Home » News
Home » News

Concerns in Canyons School District brings heat to upcoming election

Published October 22, 2012 2:41 pm

Education • Improving communications, teacher morale are among topics discussed in race for school board.
This is an archived article that was published on sltrib.com in 2012, and information in the article may be outdated. It is provided only for personal research purposes and may not be reprinted.

There's been no shortage of controversy in the Canyons School District since its bitter split with the Jordan School District in 2009.

Some constituents have accused Superintendent David Doty of treating teachers unfairly. The district has tussled with the State Office of Education over testing policies. And others in the community have suggested the district's administration needs to improve its communication with parents.

So it's no surprise that the race to choose three new members for the Canyons Board of Education on Nov. 6 has become heated.

In Precinct 1, engineer and parent of three Robert Green faces incumbent Mont Millberg.

Two newcomers, community activist Nancy Tingey and Clay Pearce, a teacher and administrator, are campaigning for the open seat in Precinct 3.

And in Precinct 7, Chad Iverson is challenging incumbent Paul McCarty's seat.

Candidates and constituents alike have voiced concerns about a lack of communication between the board and the community.

"The school board is not listening to the public and not telling the public what's going on," said Iverson, a businessman. He cited an initiative the board is currently trying to pass with a new code of ethics that calls for the board to be open with the public. But the code contradicts itself, he said, when it states that the board "does not deal directly with individual subordinate staff members on specific problems."

Overall, he said, "There has been a lack of transparency with the school board."

Iverson in April called for an independent investigation of misconduct allegations against Doty. Iverson claimed former district employees complained that Doty uses bullying and intimidation to maintain control —allegations disputed by the administration.

McCarty, Iverson's opponent, said he works to be open with his constituents, proven through the monthly meetings he holds in his precinct to answer questions and go over decisions made in recent board meetings. An elementary school principal and professor at BYU, McCarty said his experiences help prepare him to make complicated decisions about the future of education in the district.

"I feel very strongly that I'd be in touch with my constituents, my parents, my teachers, my students. [I] constantly have my hand on the pulse of the community," said McCarty.

But Iverson said that's his plan, too. "I would work really hard to do a better job of sharing with the public the board's decision making process." He said the board gives the appearance of having discussed issues before public meetings occur, leading to a meeting that's really just put on for show.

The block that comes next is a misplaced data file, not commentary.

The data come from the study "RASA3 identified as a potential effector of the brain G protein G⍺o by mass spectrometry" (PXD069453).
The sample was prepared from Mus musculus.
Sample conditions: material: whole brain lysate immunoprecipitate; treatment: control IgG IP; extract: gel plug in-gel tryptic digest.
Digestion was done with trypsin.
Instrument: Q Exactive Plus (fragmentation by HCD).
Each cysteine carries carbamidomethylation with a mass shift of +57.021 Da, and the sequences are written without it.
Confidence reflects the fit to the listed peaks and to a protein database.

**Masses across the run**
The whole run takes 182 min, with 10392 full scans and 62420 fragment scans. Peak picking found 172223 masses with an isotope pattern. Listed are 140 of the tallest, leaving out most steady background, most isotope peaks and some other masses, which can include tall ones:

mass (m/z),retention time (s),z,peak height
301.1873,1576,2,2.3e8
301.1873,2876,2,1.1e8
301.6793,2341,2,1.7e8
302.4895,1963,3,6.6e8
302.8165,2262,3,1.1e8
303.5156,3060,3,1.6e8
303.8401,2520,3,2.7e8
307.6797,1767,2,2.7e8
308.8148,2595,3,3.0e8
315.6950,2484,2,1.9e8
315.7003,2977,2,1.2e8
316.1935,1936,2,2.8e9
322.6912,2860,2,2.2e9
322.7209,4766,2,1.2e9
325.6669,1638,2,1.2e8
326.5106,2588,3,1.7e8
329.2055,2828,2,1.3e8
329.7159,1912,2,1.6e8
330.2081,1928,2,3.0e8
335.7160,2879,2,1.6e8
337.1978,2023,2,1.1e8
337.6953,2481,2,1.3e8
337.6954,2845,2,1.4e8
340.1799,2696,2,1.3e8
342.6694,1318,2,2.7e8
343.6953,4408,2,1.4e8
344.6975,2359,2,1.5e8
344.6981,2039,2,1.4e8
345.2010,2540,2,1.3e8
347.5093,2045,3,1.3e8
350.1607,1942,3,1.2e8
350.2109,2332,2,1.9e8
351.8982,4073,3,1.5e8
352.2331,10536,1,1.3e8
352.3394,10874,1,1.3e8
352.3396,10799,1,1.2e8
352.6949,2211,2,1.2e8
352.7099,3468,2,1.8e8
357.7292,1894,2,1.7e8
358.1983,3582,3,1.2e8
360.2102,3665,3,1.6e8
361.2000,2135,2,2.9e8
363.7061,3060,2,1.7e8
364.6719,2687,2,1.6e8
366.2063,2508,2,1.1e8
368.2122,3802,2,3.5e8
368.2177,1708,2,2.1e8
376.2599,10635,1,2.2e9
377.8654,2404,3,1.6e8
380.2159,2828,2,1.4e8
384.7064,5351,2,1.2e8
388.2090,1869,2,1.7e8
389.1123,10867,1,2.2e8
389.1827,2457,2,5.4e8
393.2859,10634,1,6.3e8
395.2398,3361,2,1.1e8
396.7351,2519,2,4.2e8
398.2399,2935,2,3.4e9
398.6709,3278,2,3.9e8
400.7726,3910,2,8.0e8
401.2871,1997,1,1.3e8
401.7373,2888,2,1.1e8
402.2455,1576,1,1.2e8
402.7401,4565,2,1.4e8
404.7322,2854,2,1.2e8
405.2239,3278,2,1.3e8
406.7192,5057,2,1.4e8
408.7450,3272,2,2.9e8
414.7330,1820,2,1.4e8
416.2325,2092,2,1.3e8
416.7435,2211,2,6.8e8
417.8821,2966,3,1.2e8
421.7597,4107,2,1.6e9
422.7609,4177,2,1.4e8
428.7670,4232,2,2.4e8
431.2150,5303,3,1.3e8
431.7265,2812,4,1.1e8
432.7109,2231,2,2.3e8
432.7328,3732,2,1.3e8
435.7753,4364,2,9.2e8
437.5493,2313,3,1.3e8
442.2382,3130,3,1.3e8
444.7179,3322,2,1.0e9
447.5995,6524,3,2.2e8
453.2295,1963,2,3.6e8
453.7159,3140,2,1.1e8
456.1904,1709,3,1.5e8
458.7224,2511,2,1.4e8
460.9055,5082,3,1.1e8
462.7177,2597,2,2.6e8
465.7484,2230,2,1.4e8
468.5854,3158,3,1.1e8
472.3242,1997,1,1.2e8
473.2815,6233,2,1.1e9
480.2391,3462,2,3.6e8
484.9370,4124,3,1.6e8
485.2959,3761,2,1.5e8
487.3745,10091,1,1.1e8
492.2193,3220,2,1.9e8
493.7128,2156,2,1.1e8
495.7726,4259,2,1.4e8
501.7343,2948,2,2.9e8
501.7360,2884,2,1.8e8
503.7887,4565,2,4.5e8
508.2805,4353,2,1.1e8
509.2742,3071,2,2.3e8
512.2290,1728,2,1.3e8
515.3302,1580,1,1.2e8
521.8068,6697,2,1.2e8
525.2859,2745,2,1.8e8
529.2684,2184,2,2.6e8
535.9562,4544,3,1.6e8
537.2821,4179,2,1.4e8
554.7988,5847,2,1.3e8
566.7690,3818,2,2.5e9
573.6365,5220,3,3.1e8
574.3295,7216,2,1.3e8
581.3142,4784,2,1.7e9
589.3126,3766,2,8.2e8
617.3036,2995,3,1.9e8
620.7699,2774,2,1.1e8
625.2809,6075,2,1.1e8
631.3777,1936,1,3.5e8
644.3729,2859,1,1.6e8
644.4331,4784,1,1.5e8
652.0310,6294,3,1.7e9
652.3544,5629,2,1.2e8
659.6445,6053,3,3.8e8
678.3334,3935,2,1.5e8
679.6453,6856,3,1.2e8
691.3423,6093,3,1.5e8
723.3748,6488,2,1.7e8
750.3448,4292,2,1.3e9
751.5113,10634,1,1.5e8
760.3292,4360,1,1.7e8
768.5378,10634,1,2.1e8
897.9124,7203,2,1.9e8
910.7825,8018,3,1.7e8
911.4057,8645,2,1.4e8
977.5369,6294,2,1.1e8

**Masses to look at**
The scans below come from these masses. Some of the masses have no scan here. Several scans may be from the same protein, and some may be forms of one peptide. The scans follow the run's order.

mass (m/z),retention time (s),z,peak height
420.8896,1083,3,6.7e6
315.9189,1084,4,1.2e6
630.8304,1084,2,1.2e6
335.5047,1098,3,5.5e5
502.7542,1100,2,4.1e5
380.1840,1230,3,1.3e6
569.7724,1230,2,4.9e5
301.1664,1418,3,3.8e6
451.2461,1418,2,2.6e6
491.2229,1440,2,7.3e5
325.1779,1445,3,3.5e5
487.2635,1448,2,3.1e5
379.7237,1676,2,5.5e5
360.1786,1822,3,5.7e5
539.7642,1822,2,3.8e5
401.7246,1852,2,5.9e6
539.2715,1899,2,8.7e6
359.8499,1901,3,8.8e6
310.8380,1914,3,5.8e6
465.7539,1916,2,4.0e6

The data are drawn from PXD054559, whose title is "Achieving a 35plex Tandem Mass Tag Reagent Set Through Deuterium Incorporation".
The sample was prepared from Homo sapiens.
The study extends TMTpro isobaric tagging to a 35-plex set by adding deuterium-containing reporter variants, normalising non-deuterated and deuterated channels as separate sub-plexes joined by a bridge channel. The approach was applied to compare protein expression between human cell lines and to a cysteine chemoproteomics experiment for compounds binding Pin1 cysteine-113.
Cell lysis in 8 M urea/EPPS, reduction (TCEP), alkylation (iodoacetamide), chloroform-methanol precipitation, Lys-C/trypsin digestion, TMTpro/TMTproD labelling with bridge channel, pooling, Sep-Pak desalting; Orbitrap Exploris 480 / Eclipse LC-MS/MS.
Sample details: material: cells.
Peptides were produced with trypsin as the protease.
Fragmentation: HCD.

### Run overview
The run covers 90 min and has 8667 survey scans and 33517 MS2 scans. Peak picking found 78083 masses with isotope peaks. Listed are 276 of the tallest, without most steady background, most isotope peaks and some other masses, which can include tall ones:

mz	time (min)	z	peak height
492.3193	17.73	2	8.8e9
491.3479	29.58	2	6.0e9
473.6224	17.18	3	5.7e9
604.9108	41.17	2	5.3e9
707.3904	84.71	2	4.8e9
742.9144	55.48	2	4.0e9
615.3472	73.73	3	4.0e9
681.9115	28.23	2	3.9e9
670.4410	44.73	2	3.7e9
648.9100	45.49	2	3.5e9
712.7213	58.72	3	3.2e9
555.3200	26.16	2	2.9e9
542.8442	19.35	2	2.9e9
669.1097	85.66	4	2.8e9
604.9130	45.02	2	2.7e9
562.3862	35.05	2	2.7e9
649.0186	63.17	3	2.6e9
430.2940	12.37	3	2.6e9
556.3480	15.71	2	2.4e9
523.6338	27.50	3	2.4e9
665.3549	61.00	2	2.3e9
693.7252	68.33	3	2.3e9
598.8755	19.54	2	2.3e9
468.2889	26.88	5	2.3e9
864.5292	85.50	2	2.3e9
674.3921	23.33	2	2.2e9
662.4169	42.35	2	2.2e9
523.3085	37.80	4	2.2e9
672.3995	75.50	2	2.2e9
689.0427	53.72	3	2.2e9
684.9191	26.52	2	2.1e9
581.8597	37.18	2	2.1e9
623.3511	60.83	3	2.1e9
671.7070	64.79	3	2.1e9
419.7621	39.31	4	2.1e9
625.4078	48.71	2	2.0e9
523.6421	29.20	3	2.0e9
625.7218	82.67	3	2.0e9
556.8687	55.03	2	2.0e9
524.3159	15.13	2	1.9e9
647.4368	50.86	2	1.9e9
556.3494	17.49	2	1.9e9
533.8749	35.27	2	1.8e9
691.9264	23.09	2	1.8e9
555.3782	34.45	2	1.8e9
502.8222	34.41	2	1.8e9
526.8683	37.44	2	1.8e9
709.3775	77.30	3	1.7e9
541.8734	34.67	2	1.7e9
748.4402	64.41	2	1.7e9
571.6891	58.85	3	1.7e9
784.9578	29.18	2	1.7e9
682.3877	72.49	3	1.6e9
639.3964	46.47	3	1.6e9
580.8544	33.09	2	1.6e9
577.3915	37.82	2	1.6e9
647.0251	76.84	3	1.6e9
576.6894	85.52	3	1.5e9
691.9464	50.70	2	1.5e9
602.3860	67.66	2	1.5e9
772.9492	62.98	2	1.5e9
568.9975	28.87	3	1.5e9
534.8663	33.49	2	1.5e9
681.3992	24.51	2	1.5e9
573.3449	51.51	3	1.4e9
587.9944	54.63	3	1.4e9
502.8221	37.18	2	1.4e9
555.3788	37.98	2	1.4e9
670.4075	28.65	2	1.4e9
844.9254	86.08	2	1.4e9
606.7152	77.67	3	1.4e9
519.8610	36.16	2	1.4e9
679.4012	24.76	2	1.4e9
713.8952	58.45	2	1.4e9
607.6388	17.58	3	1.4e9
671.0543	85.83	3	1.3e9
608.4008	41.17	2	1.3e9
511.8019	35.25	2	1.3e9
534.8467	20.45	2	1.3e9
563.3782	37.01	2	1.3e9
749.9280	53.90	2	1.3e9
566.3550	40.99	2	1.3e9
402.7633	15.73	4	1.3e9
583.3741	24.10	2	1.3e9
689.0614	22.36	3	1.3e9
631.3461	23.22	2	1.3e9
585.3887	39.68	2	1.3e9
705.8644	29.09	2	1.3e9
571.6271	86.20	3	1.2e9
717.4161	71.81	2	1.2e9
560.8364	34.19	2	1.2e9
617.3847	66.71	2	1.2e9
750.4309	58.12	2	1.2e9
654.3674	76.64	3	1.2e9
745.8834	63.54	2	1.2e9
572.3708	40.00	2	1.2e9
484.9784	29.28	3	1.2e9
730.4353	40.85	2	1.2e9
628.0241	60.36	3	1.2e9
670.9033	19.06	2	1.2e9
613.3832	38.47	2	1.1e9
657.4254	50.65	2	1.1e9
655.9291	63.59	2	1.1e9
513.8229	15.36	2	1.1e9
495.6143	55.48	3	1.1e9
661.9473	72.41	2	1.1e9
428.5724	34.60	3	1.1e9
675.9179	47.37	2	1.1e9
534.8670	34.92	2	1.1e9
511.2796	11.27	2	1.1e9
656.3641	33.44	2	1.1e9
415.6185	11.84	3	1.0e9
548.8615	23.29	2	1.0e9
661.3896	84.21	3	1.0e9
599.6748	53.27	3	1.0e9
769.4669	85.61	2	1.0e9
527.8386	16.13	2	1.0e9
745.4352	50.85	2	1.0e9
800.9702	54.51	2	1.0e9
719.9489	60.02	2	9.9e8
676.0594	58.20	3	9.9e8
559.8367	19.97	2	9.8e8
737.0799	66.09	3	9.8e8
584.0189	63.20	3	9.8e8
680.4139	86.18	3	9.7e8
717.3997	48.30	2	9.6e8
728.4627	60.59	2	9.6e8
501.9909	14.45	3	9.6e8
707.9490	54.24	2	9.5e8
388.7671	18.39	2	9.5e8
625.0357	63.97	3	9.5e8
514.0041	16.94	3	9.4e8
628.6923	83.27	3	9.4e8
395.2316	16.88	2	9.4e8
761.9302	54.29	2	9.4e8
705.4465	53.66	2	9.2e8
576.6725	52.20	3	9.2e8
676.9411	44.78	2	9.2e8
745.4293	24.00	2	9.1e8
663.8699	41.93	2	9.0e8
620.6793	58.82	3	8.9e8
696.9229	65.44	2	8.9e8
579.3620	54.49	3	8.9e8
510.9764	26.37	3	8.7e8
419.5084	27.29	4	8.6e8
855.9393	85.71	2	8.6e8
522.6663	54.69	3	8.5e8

"I feel like there's been a lot of decision making outside of the public meetings and that needs to change," he said.

An example of this being, Iverson said, was this spring when the allegations against Doty were resolved in private. Iverson started a petition that 1,300 people signed asking for an investigation.

McCarty said that the board has "thoroughly" investigated the claims against Doty—but the investigations were conducted out of the public's eye because of privacy laws.

"We can't go around doing a public investigation on this type of thing," he said.

McCarty is adamant that Doty is a capable and successful leader and that the bad press he's gotten as superintendent is just that—bad press.

"[Doty] has been portrayed in the public very unfairly," McCarty said. "He is a great man."

McCarty said as a board member he is first and foremost responsible to students. "I see myself as a child advocate, not a politician," he said.

Iverson said he is a concerned parent who wants his four children and all of the children in Canyons to get the best education possible.


Twitter: @justiola —

Canyons board of education candidates

Canyons school board 1

Robert Green


Mont L. Millerberg (incumbent)


Canyons school board 3

Clay Pearce


Nancy Tingey



Canyons school board 7

Chad Iverson


Paul J. McCarty (incumbent)







Reader comments on sltrib.com are the opinions of the writer, not The Salt Lake Tribune. We will delete comments containing obscenities, personal attacks and inappropriate or offensive remarks. Flagrant or repeat violators will be banned. If you see an objectionable comment, please alert us by clicking the arrow on the upper right side of the comment and selecting "Flag comment as inappropriate". If you've recently registered with Disqus or aren't seeing your comments immediately, you may need to verify your email address. To do so, visit disqus.com/account.
See more about comments here.
comments powered by Disqus